Fif­teen wa­ter con­ser­va­tion or­ders are in place in wa­ter bod­ies in New Zealand, with three more cur­rently sub­mit­ted for con­sid­er­a­tion.

The Ngaruroro River has its ori­gins in the Kaimanawas, runs into the Kawekas then through farm­land, and hor­ti­cul­tural land be­fore it reaches the Pa­cific Ocean. For the pur­poses of the WCO, it is di­vided into three dis­tinct sec­tions. The Up­per Ngaruroro is largely un­touched, run­ning through for­est park

to Whanawhana (45kms), a sec­tion that is not op­posed by hor­ti­cul­tural users. At this point the river changes from sin­gle chan­nel through greywacke gorge to a braided river. North of Whanawhana the river is largely in its nat­u­ral state, and sup­ports 13 species of en­demic na­tive fish, 9 na­tive species of in­ver­te­brates and 44 na­tive bird species.

The mid­dle sec­tion be­tween Whanawhana and the Ch­ester­hope Bridge at Pakowhai (50km long) is the long­est ex­am­ple in the North Is­land of a braided river. It sim­i­larly sup­ports na­tive species in­clud­ing New Zealand’s unique tor­rent fish.

Recharge to the Here­taunga aquifer sys­tem comes from the Ngaruroro sys­tem; this pro­vides mu­nic­i­pal wa­ter for 80% of the re­gional pop­u­la­tion, and un­der­pins hor­ti­cul­ture on the plains.

The final sec­tion, the Lower Ngaruroro River – Clive River sec­tion un­der­went a ma­jor re­align­ment in 1969 as part of the Here­taunga Plains Flood Con­trol Sys­tem. Ng-ati Hori ki Ko­hu­patiki live along the edge of the Clive River at Farn­don near the town­ship of Clive.

Fish & Game calls for an in­crease in the low flow limit from 2,400 litres/sec­ond to 4,200 litres/sec­ond at Fern­hill in its ap­pli­ca­tion. At a 2,400 litre low flow, a one in 10 year drought would lead to bans be­ing placed. At the raised level of 4,200 litres, bans would come into place ev­ery other year, or 1 in 1.7 years.

A pos­si­ble 222 un­con­fined Ngaruroro ground­wa­ter takes ex­pir­ing in May 2019 could be re­clas­si­fied as stream de­plet­ing, how­ever new sci­ence link­ing all ground­wa­ter would cre­ate a rip­ple ef­fect to all hor­ti­cul­tural users.

DE­TAIL

The WCO re­quest for a low flow al­lo­ca­tion of just 1,581 litres/ sec­ond at Fern­hill is in stark con­trast to the cur­rent al­lo­ca­tion for sur­face takes only is 5,743 litres/sec­ond, a mas­sive over al­lo­ca­tion of 4,162 litres/sec­ond. These fig­ures were pre­pared by Ir­ri­ga­tion New Zealand North Is­land project man­ager Vicky Bloomer, who says the ef­fect if ground­wa­ter takes were also taken into ac­count would be mas­sive.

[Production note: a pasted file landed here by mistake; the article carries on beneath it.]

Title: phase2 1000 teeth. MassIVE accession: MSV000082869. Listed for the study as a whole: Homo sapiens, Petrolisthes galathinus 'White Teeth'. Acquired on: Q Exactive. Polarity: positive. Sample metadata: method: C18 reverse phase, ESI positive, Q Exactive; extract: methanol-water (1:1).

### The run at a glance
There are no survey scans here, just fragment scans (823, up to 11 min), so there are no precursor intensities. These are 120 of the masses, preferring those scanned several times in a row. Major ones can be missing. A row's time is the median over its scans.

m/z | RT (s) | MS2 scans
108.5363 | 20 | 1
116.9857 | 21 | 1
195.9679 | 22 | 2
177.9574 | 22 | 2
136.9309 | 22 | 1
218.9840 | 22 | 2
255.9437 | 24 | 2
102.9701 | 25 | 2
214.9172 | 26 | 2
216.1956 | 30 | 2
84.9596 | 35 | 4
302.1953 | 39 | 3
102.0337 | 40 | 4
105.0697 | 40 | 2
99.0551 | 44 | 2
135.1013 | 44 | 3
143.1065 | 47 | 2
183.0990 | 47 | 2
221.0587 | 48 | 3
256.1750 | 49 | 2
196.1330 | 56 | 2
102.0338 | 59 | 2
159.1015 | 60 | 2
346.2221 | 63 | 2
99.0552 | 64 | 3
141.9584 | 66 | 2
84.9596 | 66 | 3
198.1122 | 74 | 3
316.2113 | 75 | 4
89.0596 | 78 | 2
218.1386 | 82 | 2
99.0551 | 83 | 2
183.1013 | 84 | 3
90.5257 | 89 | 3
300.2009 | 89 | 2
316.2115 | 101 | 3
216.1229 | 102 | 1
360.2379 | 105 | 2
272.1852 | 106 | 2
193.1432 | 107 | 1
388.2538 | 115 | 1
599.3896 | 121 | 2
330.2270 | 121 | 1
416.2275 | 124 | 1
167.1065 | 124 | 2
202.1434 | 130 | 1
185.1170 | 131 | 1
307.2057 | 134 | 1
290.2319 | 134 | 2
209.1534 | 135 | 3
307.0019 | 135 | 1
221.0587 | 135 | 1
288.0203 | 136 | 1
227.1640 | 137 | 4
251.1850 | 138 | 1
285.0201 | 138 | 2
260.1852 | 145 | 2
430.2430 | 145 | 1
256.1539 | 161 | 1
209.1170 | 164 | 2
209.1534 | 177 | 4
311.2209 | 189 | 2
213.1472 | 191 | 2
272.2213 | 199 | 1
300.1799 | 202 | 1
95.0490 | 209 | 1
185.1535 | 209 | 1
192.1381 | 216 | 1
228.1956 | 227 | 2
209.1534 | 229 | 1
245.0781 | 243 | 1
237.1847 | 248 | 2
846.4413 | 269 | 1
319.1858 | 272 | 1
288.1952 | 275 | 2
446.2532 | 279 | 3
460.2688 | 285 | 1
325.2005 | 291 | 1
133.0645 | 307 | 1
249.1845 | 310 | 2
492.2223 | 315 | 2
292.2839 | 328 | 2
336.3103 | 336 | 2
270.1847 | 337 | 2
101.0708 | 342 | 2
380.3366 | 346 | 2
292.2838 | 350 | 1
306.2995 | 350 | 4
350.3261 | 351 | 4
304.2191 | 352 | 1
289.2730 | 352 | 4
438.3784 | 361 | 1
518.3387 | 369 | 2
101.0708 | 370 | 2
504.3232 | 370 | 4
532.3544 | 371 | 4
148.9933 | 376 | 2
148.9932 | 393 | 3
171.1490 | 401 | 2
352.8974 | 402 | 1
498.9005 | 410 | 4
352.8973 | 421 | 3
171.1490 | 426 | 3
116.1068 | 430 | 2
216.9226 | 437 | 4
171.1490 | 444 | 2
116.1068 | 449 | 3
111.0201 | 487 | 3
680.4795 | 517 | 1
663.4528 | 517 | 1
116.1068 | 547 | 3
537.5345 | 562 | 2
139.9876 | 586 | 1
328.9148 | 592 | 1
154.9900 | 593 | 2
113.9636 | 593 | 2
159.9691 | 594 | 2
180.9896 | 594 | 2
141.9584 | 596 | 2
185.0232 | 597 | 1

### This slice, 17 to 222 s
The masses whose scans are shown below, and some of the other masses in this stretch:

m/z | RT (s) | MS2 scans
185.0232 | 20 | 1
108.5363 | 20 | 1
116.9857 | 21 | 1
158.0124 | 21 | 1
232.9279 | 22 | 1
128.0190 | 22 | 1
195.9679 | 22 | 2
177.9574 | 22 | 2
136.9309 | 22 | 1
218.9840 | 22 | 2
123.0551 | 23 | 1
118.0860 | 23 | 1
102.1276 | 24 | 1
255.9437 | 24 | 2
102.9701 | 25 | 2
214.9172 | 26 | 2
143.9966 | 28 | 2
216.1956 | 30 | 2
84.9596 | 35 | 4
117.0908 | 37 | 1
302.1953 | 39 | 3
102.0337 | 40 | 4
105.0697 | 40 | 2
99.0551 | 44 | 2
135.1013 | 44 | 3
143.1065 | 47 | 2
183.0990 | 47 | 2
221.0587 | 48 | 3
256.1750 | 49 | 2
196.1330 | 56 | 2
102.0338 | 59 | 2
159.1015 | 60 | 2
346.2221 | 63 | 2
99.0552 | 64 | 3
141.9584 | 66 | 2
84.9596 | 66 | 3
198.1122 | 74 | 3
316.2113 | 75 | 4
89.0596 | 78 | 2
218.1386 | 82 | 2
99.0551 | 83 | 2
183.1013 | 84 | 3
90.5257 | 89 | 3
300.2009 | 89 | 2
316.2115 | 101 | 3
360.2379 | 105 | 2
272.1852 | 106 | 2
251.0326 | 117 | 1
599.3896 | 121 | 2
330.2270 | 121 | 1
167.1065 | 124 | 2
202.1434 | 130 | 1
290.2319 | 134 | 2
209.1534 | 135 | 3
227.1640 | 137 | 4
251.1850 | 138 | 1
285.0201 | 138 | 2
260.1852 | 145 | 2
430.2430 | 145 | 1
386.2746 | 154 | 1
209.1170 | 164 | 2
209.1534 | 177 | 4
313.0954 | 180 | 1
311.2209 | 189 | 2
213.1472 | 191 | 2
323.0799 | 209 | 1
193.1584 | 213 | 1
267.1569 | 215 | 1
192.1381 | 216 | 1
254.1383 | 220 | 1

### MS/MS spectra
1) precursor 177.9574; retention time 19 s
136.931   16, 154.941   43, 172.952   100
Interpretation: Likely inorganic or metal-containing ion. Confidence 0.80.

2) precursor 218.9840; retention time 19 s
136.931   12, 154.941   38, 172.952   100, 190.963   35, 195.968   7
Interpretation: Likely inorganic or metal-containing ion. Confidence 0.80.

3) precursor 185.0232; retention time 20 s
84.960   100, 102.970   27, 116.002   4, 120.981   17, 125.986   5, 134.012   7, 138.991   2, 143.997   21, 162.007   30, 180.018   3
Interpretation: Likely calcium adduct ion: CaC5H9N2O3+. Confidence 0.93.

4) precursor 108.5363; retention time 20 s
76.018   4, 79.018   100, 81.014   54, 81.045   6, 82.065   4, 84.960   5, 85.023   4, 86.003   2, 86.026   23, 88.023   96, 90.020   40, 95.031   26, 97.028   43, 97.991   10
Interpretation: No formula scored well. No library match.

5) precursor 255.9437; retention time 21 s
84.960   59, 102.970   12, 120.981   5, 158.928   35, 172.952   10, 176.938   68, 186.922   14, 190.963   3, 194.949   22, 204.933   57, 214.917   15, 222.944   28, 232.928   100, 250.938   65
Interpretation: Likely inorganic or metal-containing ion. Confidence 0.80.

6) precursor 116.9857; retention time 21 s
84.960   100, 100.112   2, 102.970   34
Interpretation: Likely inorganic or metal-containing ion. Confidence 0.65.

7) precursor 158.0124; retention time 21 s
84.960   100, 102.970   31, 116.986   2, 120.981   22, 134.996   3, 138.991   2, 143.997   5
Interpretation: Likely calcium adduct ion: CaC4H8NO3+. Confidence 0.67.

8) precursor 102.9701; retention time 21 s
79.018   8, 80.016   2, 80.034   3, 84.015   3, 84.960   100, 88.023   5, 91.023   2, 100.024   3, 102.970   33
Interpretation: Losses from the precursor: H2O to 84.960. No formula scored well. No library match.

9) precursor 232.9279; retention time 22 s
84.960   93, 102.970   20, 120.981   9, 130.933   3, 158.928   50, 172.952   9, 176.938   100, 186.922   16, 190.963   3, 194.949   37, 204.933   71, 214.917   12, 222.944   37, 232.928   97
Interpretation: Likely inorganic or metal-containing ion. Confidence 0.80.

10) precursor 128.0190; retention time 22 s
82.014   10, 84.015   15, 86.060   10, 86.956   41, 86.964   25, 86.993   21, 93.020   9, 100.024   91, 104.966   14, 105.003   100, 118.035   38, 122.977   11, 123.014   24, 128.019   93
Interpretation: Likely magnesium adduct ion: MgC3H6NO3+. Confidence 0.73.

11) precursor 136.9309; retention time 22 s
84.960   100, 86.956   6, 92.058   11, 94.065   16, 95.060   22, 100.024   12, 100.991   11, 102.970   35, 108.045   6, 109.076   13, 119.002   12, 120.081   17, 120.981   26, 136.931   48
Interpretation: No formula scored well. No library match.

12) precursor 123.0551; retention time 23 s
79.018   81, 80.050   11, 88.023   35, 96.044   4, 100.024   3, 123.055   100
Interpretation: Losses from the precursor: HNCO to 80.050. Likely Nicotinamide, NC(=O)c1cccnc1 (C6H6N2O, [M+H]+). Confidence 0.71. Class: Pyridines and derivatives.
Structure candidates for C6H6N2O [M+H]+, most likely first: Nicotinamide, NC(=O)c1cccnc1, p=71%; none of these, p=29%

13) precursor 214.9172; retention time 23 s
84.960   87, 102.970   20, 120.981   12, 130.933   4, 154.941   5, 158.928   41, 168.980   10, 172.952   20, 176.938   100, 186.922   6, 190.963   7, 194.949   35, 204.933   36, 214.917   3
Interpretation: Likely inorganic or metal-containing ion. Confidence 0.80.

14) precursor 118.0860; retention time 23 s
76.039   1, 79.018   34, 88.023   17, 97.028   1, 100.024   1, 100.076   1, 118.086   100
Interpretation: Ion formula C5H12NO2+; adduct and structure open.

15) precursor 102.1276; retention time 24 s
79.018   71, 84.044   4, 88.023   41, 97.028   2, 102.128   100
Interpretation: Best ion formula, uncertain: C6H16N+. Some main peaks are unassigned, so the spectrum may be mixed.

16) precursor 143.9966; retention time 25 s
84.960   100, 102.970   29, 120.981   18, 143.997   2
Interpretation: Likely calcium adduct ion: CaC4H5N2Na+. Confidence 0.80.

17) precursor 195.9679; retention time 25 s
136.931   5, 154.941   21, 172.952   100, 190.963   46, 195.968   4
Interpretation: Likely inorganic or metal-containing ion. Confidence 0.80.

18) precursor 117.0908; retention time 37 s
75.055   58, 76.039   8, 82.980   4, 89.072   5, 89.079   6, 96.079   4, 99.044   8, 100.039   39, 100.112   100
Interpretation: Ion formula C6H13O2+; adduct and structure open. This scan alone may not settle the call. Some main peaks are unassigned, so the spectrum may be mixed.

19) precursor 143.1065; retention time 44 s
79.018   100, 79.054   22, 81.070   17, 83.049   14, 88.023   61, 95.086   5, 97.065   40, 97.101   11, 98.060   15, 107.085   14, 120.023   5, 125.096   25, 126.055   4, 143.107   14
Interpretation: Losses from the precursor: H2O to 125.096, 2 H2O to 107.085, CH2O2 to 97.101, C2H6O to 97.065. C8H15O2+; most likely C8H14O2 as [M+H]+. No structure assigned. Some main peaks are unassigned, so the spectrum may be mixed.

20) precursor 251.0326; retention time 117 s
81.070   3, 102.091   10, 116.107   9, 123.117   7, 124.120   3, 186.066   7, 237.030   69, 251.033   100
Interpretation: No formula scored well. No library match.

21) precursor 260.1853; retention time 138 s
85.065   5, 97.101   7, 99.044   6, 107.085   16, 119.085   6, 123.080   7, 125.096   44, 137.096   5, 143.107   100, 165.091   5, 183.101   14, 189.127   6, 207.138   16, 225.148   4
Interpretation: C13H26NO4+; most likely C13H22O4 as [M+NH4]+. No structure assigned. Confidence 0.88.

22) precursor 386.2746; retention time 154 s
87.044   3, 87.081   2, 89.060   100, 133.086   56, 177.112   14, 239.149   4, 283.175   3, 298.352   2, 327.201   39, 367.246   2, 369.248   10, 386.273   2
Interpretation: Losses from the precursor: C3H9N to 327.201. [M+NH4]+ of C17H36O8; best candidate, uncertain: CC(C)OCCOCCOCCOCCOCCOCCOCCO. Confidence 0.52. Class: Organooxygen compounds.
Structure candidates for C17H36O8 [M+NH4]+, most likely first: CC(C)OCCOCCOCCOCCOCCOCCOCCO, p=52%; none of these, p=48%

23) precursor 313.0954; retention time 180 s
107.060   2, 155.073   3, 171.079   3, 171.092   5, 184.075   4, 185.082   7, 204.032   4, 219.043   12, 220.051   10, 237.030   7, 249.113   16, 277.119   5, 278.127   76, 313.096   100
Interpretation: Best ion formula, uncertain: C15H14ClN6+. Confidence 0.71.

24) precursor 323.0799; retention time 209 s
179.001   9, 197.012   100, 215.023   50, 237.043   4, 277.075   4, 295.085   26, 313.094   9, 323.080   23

Grave re­stric­tions are also placed by the WCO on wa­ter taken for stor­age; wa­ter can only be drawn from the river when flow is above 70,986 litres/sec­ond. In the 2016-17 grow­ing sea­son, there were only 48 days when river flows were high enough to draw for stor­age, and these were dur­ing flood events when the wa­ter con­tained high sed­i­ment lev­els.

Ir­ri­ga­tion NZ in its sub­mis­sion to the EPA has sup­ported the WCO sta­tus for the Up­per Ngaruroro above Whanawhana.

LOWER NGARURORO GREATLY MOD­I­FIED

The lower Ngaruroro River and Clive Rivers are highly mod­i­fied en­vi­ron­ments. A drainage and flood con­trol scheme has been es­tab­lished on both rivers since the late 1800’s, and has been ex­panded over time to now in­clude:

577 km of river, stream and drainage chan­nels.

287 km of ‘live edge pro­tec­tion’ – to re­duce ero­sion and slow flood wa­ters.

196 struc­tures in­clud­ing, cul­verts, flood­gates, con­trol gates, weirs, rock groynes and pipe­lines.

5 de­ten­tion dams.

18 pump sta­tions, 7 mo­bile pumps and 2 emer­gency gen­er­a­tors.

155 km of stop banks and de­flec­tion banks.

Ap­prox­i­mately 760 ha of land, in­clud­ing river berms and land un­der­ly­ing other scheme as­sets.

The scheme pro­vides flood con­trol and drainage ben­e­fits for ap­prox­i­mately 39,000 hectares of pre­mium hor­ti­cul­tural land along, with pro­tec­tion for ap­prox­i­mately 127,000 peo­ple.

All fruit­grow­ers, wine grow­ers, grower or­gan­i­sa­tions and re­lated in­dus­tries were called upon to sub­mit to the En­vi­ron­men­tal Pro­tec­tion Agency prior to the Au­gust 24 dead­line to en­gage in the con­sent process.

“The scheme pro­vides flood con­trol and drainage ben­e­fits for ap­prox­i­mately 39,000

hectares of pre­mium hor­ti­cul­tural land along,

with pro­tec­tion for ap­prox­i­mately

127,000 peo­ple.”

The Here­taunga aquifer is shaded in blue.